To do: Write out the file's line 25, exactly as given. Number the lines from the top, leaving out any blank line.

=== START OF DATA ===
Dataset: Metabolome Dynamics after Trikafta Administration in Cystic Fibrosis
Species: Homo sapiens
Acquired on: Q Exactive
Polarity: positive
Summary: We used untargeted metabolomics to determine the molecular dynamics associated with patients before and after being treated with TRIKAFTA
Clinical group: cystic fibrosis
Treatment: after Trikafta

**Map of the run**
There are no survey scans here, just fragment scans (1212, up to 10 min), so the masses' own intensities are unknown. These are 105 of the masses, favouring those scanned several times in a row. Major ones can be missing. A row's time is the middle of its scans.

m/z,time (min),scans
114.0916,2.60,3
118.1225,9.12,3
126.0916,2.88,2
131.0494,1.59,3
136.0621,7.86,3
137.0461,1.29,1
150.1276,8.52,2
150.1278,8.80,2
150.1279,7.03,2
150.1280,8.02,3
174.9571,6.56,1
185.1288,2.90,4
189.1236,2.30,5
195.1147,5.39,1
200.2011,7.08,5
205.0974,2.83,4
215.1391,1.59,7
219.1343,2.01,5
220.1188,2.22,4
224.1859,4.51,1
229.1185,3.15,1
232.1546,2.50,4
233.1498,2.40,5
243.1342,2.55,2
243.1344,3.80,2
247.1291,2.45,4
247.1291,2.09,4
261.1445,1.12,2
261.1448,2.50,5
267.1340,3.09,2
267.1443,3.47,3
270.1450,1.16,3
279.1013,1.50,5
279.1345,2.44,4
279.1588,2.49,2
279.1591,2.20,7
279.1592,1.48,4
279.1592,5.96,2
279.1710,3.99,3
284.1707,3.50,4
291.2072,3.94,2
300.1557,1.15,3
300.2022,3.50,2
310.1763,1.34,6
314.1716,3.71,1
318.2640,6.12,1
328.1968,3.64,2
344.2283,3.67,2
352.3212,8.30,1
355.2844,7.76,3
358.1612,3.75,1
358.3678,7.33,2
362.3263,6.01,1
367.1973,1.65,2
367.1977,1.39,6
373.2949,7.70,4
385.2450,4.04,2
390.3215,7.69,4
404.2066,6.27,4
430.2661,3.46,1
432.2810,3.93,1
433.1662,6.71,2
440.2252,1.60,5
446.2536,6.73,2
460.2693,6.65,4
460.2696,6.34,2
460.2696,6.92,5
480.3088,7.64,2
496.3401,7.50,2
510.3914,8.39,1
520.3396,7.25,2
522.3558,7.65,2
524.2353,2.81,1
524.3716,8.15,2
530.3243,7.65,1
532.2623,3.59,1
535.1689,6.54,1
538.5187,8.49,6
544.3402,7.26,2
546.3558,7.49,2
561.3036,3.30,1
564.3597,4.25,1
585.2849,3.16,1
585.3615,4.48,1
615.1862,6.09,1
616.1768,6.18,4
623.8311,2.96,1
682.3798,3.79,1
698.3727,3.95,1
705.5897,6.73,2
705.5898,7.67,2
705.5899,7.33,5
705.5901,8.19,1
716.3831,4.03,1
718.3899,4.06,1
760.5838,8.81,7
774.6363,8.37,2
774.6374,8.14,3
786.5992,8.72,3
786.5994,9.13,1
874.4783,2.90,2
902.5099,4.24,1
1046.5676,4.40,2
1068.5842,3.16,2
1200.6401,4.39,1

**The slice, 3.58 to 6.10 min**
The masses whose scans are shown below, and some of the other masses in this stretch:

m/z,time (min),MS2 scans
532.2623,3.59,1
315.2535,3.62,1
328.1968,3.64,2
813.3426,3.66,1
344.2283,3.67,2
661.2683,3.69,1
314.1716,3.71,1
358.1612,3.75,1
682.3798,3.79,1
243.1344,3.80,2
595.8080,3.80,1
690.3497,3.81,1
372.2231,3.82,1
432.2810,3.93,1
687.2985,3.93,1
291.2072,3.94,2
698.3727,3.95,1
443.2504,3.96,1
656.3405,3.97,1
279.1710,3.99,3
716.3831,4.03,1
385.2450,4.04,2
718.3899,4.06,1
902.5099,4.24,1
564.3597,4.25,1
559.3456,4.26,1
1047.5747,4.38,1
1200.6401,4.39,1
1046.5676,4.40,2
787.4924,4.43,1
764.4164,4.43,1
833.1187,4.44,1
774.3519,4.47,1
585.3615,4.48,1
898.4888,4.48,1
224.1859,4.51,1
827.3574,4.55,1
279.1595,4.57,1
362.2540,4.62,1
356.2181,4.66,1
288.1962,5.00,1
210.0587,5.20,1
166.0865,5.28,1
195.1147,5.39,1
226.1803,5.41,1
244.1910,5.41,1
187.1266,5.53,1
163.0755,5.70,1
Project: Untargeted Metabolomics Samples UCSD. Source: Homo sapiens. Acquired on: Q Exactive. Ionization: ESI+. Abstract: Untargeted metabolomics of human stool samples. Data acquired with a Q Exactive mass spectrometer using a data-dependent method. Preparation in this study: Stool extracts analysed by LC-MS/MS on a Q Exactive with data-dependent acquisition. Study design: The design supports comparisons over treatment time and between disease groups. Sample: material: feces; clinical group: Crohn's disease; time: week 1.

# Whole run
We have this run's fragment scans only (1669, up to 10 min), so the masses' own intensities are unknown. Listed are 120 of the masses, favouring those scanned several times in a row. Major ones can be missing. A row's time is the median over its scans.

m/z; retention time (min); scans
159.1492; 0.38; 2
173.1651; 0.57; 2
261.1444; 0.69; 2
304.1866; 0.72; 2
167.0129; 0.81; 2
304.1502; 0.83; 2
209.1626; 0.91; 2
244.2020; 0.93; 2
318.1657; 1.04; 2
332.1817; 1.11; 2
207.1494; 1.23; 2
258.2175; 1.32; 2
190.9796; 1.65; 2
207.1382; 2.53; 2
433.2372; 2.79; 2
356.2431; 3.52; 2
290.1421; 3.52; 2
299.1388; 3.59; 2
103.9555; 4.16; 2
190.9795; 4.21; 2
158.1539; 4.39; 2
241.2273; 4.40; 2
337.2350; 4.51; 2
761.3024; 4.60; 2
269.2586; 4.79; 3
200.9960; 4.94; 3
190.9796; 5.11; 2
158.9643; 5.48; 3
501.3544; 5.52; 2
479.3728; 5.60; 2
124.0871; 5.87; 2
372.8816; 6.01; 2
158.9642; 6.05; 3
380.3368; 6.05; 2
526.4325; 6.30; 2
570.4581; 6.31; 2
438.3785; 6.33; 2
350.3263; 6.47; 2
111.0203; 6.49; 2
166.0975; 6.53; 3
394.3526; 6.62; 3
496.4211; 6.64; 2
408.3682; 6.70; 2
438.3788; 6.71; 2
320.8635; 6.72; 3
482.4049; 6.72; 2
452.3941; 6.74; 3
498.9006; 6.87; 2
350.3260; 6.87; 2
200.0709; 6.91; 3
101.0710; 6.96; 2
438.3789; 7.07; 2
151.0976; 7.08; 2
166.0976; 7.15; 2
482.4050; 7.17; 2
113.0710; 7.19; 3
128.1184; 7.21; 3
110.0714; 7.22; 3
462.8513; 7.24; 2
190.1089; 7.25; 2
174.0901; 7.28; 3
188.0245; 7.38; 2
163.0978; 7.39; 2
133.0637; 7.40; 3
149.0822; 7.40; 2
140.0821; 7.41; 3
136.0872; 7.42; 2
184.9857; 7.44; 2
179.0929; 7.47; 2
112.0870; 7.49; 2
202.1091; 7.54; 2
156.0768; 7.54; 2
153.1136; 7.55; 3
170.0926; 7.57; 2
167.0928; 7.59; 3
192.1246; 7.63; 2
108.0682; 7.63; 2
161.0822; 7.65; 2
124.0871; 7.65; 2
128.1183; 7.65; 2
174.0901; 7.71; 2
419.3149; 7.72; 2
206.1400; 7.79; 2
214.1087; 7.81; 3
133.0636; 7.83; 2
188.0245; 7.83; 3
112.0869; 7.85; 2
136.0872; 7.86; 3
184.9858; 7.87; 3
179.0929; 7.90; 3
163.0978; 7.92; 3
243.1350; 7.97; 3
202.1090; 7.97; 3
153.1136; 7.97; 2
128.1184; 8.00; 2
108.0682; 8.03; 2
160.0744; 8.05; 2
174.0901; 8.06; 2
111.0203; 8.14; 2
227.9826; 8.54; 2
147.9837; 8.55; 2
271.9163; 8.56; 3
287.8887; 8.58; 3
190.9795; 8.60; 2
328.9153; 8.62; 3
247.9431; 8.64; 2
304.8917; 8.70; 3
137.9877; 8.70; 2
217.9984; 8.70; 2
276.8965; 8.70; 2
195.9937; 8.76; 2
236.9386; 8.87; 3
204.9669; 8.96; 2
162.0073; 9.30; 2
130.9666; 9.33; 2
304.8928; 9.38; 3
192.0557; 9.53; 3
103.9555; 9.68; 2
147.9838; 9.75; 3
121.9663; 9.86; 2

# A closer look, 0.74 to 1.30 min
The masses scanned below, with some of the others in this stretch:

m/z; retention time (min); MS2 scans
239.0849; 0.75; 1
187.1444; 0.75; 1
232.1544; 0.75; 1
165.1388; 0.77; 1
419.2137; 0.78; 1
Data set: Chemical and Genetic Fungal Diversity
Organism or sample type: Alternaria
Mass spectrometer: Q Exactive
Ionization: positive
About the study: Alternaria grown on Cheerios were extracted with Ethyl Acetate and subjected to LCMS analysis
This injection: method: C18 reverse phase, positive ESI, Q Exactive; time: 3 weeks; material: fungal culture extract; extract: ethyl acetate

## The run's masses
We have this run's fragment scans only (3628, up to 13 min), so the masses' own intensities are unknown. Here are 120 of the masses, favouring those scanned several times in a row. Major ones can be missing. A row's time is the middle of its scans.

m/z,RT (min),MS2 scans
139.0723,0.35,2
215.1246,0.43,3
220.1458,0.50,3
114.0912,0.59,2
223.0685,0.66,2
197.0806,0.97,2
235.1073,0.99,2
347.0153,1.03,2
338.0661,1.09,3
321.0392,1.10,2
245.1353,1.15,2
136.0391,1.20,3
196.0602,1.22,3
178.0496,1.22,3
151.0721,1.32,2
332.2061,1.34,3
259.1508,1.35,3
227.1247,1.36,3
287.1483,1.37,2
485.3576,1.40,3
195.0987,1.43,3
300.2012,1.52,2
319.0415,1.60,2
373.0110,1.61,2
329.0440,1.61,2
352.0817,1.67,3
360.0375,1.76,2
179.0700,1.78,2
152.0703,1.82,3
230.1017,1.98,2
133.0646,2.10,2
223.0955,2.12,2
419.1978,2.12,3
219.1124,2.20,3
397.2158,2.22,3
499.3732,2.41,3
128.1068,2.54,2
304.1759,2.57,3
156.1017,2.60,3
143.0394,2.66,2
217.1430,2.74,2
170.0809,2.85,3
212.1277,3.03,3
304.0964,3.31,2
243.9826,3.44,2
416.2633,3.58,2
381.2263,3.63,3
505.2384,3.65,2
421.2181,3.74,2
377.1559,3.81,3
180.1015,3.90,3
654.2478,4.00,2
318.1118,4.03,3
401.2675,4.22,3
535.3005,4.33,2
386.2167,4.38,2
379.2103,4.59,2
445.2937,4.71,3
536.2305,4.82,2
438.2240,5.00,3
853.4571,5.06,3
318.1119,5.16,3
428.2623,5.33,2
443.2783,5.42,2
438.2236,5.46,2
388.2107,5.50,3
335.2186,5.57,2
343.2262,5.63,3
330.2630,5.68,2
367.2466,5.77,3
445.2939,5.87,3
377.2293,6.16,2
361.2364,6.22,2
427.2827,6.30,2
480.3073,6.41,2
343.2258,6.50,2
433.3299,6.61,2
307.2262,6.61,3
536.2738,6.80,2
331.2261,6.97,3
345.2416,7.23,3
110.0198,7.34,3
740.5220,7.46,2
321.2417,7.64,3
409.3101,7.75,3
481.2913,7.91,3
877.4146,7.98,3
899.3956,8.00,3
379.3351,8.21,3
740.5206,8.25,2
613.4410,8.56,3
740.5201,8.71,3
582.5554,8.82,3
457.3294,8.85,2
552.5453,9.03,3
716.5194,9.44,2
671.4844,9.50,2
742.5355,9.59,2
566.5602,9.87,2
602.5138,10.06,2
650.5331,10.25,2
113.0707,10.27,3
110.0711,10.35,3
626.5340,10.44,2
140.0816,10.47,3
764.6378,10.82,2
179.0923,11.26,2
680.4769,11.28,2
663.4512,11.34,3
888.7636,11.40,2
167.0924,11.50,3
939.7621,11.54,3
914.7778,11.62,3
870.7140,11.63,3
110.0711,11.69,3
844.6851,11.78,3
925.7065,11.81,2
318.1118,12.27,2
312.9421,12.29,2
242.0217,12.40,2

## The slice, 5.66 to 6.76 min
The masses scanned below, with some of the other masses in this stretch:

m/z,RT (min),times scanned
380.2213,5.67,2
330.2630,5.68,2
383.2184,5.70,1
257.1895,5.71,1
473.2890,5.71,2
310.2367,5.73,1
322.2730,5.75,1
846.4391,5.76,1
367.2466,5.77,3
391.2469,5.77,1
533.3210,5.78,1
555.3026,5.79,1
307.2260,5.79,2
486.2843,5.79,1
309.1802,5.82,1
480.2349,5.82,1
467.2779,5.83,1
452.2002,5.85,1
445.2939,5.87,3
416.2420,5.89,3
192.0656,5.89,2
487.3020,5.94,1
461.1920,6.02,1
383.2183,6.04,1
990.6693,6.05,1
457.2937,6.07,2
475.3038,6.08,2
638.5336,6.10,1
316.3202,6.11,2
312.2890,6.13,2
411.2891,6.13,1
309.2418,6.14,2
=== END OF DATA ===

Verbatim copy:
200.2011,7.08,5